WEALTH: an uncountable excess of ephemeral monetary potential

Although the word 'wealth' is used in economic contexts as a mathematical variable measured by such parameters as 'assets' and 'liabilities', it remains in common parlance as a description for a widely sought after state of financial abundance. It is the word that is used in everyday language to describe the social condition whereby individuals or groups have managed to stockpile and cache quantities of the community resources considerably in excess of the mean value. It describes the condition of an individual social entity whereby if the social credit potential of that entity is converted into the everyday coin of the local food-market, then counting those units would be an extremely daunting exercise.

Actually treating 'wealth' as a variable equivalent to 'assets' minus 'liabilities' might be of some use in demography, or economic planning, or social policy, but from the perspective of the individual it is often entirely useless. The monetary asset of a building can become zero in the time it takes for a magnitude 7.0 earthquake to run its course. Assets are only assets if they can be quickly converted into the social credits of the local currency. Objects like cars and cows and chestnuts may be useful to one individual in helping satisfy some of life's daily needs, but if no other social entity wants to exchange them for money, then they have no social economic wealth. If one cannot quickly lay hands on money... by selling property, shares, jewellery, sex or carrots... one is definitely not wealthy, no matter what the statisticians, politicians, insurance agents, or relatives might have to say on the matter. Wealth is having immediate access to abundant money.

Classifying individuals and groups could be simplified a little if the word 'wealth' is used only to describe a condition of 'potential' whilst a word like 'affluence' is used to describe the actual utilization and consumption of resources. There would thus be four possible situations. Both wealth and affluence is exhibited by the dictator siphoning state funds into personal accounts and living in ostentatious and unconstrained luxury. Wealth without affluence describes the parsimonious miser whose secure cash is readily available. Affluence in the absence of wealth is practised by the confidence trickster and certain nations that have elevated the concept of 'credit' to an art form. The last possibility... having neither wealth nor an affluent life-style... would be experienced by anyone outside of a disaster zone that was queuing for water.

Historically, ownership of wealth has always been difficult to ensure. Keeping control of one's own money... or of assets that are readily converted to money... has requires considerable vigilance and often a lot of deception and cunning. There is a timeless hoard of pirates, burglars, thieves, fraudsters, and the like, that will take monetary credits that are not their own by whatever means is necessary. Even with changing technology, keeping one's money in the memory of a bank computer with an associated unique ID is only a stimulus to the ingenuity of the cheats and scammers.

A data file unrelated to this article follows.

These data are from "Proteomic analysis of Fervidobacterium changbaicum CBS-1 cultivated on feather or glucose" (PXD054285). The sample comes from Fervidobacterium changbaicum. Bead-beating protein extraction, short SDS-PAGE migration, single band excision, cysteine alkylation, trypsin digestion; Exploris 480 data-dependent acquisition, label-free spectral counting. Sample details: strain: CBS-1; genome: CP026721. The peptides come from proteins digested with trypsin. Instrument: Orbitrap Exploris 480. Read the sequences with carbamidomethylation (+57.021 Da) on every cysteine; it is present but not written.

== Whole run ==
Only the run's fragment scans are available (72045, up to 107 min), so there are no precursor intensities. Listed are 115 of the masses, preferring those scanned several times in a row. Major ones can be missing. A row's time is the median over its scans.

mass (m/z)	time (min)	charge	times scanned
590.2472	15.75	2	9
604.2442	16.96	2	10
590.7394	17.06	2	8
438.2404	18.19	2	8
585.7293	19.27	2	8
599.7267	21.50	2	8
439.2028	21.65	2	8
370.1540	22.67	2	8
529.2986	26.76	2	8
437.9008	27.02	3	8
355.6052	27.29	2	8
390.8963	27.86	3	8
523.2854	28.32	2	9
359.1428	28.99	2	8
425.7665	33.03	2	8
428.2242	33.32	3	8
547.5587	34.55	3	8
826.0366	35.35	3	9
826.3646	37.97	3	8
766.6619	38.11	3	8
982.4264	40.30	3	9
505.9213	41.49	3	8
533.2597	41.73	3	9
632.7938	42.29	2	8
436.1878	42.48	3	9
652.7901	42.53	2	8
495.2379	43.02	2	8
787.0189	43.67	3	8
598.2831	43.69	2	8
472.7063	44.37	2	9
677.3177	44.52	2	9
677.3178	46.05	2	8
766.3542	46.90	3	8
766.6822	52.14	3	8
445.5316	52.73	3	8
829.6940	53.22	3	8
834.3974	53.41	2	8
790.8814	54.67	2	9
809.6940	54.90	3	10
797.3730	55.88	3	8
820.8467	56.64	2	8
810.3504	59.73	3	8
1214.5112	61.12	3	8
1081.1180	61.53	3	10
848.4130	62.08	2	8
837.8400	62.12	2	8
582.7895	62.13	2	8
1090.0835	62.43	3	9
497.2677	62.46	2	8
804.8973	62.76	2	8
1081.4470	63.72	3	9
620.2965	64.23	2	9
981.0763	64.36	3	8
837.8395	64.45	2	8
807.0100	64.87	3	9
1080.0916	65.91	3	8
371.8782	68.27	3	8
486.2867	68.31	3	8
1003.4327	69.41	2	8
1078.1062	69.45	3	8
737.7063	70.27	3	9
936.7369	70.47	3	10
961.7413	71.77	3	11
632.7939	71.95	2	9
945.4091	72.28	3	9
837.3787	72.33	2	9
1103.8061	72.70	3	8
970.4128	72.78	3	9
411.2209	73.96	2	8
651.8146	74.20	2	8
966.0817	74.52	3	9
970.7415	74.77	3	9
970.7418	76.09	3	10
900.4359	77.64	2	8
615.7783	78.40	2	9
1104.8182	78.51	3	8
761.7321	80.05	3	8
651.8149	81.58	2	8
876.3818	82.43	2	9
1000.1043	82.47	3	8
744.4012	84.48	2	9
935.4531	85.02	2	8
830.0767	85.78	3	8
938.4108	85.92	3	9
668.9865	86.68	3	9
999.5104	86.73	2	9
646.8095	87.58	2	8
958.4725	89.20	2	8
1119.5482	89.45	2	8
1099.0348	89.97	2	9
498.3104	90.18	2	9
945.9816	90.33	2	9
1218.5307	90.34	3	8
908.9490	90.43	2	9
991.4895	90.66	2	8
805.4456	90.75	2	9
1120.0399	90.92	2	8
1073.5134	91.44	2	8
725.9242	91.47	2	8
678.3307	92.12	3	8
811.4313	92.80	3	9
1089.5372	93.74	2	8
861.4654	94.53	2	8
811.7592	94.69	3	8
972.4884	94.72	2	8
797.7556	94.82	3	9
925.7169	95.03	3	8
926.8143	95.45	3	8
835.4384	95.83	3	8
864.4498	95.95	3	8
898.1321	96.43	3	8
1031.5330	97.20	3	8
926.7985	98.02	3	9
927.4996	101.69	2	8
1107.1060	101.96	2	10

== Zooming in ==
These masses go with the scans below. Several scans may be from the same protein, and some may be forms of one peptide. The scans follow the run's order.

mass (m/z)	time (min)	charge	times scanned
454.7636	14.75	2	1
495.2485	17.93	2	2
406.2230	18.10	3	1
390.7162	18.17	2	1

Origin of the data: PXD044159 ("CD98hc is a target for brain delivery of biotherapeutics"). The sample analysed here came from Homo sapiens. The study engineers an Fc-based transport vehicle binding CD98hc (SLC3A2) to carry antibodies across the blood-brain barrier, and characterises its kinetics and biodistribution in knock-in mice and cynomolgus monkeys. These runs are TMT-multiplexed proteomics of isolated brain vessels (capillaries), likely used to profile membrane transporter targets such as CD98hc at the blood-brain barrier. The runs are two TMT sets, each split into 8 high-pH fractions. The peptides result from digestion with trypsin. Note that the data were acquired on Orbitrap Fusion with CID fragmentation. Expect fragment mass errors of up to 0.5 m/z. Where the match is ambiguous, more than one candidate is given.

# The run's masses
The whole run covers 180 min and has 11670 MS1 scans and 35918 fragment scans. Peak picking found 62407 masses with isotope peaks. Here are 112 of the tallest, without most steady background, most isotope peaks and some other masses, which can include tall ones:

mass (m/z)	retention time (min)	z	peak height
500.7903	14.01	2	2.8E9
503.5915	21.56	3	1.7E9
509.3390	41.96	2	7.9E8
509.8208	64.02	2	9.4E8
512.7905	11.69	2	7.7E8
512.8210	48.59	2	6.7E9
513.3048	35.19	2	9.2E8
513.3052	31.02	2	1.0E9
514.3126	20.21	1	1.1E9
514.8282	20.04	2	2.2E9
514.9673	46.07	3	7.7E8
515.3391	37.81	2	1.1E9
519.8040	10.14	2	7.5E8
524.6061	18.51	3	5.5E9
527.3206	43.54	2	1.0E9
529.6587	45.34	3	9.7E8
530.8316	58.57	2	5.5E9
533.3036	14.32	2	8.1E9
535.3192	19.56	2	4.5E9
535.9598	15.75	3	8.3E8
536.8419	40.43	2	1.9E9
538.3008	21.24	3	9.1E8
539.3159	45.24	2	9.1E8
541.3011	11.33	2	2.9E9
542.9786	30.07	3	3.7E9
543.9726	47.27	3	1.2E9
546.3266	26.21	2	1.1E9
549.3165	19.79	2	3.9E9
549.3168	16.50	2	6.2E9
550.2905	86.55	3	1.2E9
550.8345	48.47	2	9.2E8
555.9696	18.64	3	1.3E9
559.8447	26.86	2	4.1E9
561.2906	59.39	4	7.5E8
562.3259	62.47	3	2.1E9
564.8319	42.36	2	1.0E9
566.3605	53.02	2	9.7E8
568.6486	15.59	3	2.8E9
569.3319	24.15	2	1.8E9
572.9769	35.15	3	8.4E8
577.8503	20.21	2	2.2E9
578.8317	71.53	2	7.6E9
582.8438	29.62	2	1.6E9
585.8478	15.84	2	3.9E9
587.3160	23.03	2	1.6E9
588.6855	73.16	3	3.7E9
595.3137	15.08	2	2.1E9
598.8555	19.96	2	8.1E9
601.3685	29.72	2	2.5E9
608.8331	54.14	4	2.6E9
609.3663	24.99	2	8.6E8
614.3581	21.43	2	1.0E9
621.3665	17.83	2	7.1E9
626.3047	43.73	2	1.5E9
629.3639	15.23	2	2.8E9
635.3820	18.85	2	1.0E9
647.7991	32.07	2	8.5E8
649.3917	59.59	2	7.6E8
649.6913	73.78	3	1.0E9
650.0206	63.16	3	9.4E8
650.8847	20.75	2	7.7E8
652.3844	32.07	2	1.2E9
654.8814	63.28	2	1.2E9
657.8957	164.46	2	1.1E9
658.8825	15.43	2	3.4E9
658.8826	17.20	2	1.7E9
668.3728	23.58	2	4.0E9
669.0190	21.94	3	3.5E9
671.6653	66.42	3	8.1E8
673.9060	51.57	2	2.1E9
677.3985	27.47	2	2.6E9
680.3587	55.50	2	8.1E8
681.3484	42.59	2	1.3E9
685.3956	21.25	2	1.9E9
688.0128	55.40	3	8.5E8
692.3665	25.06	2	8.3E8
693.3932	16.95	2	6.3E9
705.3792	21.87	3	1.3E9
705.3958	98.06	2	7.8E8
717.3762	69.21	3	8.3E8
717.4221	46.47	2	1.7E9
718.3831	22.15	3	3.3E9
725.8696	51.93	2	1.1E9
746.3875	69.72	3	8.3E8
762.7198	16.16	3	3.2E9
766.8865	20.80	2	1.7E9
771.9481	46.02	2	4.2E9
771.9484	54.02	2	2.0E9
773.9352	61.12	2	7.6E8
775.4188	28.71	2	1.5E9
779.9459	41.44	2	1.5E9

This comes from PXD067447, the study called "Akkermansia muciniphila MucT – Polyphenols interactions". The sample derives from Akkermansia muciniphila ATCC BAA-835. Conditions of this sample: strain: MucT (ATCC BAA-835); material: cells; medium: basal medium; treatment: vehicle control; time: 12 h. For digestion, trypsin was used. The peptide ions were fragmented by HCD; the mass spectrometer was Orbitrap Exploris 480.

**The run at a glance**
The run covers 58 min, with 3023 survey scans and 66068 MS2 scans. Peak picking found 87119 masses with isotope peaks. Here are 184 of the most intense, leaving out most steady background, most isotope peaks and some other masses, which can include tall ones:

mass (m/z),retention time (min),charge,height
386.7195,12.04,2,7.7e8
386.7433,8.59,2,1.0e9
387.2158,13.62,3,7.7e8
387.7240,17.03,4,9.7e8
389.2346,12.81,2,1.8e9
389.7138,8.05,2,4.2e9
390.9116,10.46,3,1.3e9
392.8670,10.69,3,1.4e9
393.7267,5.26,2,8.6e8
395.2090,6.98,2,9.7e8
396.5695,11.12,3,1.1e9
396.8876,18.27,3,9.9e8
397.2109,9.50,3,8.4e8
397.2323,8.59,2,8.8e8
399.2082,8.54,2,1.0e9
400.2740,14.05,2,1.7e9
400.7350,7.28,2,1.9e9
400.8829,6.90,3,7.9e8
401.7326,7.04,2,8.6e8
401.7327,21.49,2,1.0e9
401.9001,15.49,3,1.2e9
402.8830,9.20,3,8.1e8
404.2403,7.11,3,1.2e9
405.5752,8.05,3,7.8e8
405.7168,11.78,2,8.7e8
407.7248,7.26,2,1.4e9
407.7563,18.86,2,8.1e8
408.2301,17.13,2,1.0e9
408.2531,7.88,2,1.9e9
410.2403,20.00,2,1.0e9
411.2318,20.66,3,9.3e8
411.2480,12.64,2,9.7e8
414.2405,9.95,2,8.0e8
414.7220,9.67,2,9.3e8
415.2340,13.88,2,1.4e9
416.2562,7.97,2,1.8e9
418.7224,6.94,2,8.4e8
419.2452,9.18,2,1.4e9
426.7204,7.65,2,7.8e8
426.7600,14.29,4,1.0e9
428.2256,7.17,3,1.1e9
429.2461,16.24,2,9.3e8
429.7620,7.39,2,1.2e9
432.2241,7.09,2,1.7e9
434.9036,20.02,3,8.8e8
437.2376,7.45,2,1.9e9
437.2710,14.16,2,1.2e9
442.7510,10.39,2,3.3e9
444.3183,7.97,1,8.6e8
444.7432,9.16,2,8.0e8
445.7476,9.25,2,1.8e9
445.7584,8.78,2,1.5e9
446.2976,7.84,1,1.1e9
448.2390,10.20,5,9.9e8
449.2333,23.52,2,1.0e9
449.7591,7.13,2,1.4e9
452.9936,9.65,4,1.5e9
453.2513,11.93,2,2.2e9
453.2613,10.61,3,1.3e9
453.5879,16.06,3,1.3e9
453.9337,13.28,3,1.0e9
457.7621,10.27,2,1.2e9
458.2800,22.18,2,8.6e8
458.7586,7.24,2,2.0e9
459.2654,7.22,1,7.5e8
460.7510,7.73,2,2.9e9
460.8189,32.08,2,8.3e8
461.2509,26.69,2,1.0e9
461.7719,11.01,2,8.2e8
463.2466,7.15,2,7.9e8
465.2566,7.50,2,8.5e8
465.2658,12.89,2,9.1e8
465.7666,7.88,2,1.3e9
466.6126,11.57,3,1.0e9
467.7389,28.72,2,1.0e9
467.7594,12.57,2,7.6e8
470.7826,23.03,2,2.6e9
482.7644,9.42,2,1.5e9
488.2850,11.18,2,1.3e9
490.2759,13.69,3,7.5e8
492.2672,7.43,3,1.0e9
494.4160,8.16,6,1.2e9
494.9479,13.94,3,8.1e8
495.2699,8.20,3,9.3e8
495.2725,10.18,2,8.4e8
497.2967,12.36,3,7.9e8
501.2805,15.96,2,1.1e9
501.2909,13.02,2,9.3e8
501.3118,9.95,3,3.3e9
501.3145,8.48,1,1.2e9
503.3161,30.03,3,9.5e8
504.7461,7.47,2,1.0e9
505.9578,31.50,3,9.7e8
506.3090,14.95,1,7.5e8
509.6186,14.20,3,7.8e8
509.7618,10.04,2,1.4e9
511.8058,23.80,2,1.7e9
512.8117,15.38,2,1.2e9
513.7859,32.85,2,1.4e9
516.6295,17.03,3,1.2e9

In order to facilitate infrastructure and social benefits, community wealth is a necessary resource. A wealthy community is able to resource educational medical and transport facilities for the enhanced existence of all its citizens. Whilst it is sometimes possible to put laws in place to ensure that communal wealth is used for common benefits, it is unfortunately the case that public individuals are unable to resist the personal benefits of public funds. Community resources are often plundered as opportunities present...'legally' or otherwise... by everyone from the standard esurient dictator to the dishonest treasurer.

The continuing presence of a genetic component to greed and the accumulation of individual assets can be linked very frequently to the cycles of wealth polarizations and subsequent 'corrections'. Wealthy individuals don't often use their resources to achieve anything other than a further augmentation of their resources. Besides helping assure that all their biological necessities of food, shelter and sex are amply catered for, they use their wealth to facilitate the manipulation of supposedly common rules in a manner to support corruption and tax avoidance schemes. By accumulating wealth in excess of what is necessary for a comfortable existence, and using that wealth to exacerbate the distribution profile, the resentments of those society members who are thereby subject to poverty levels of 'affluence' will relentlessly increase. The various supposedly pragmatic stratagems of legislation, suppression, propaganda and so on will run their course, but greed knows no limitations. History shows that matters will continue to smoulder until the deprived sectors devise a means of organizing their revolution.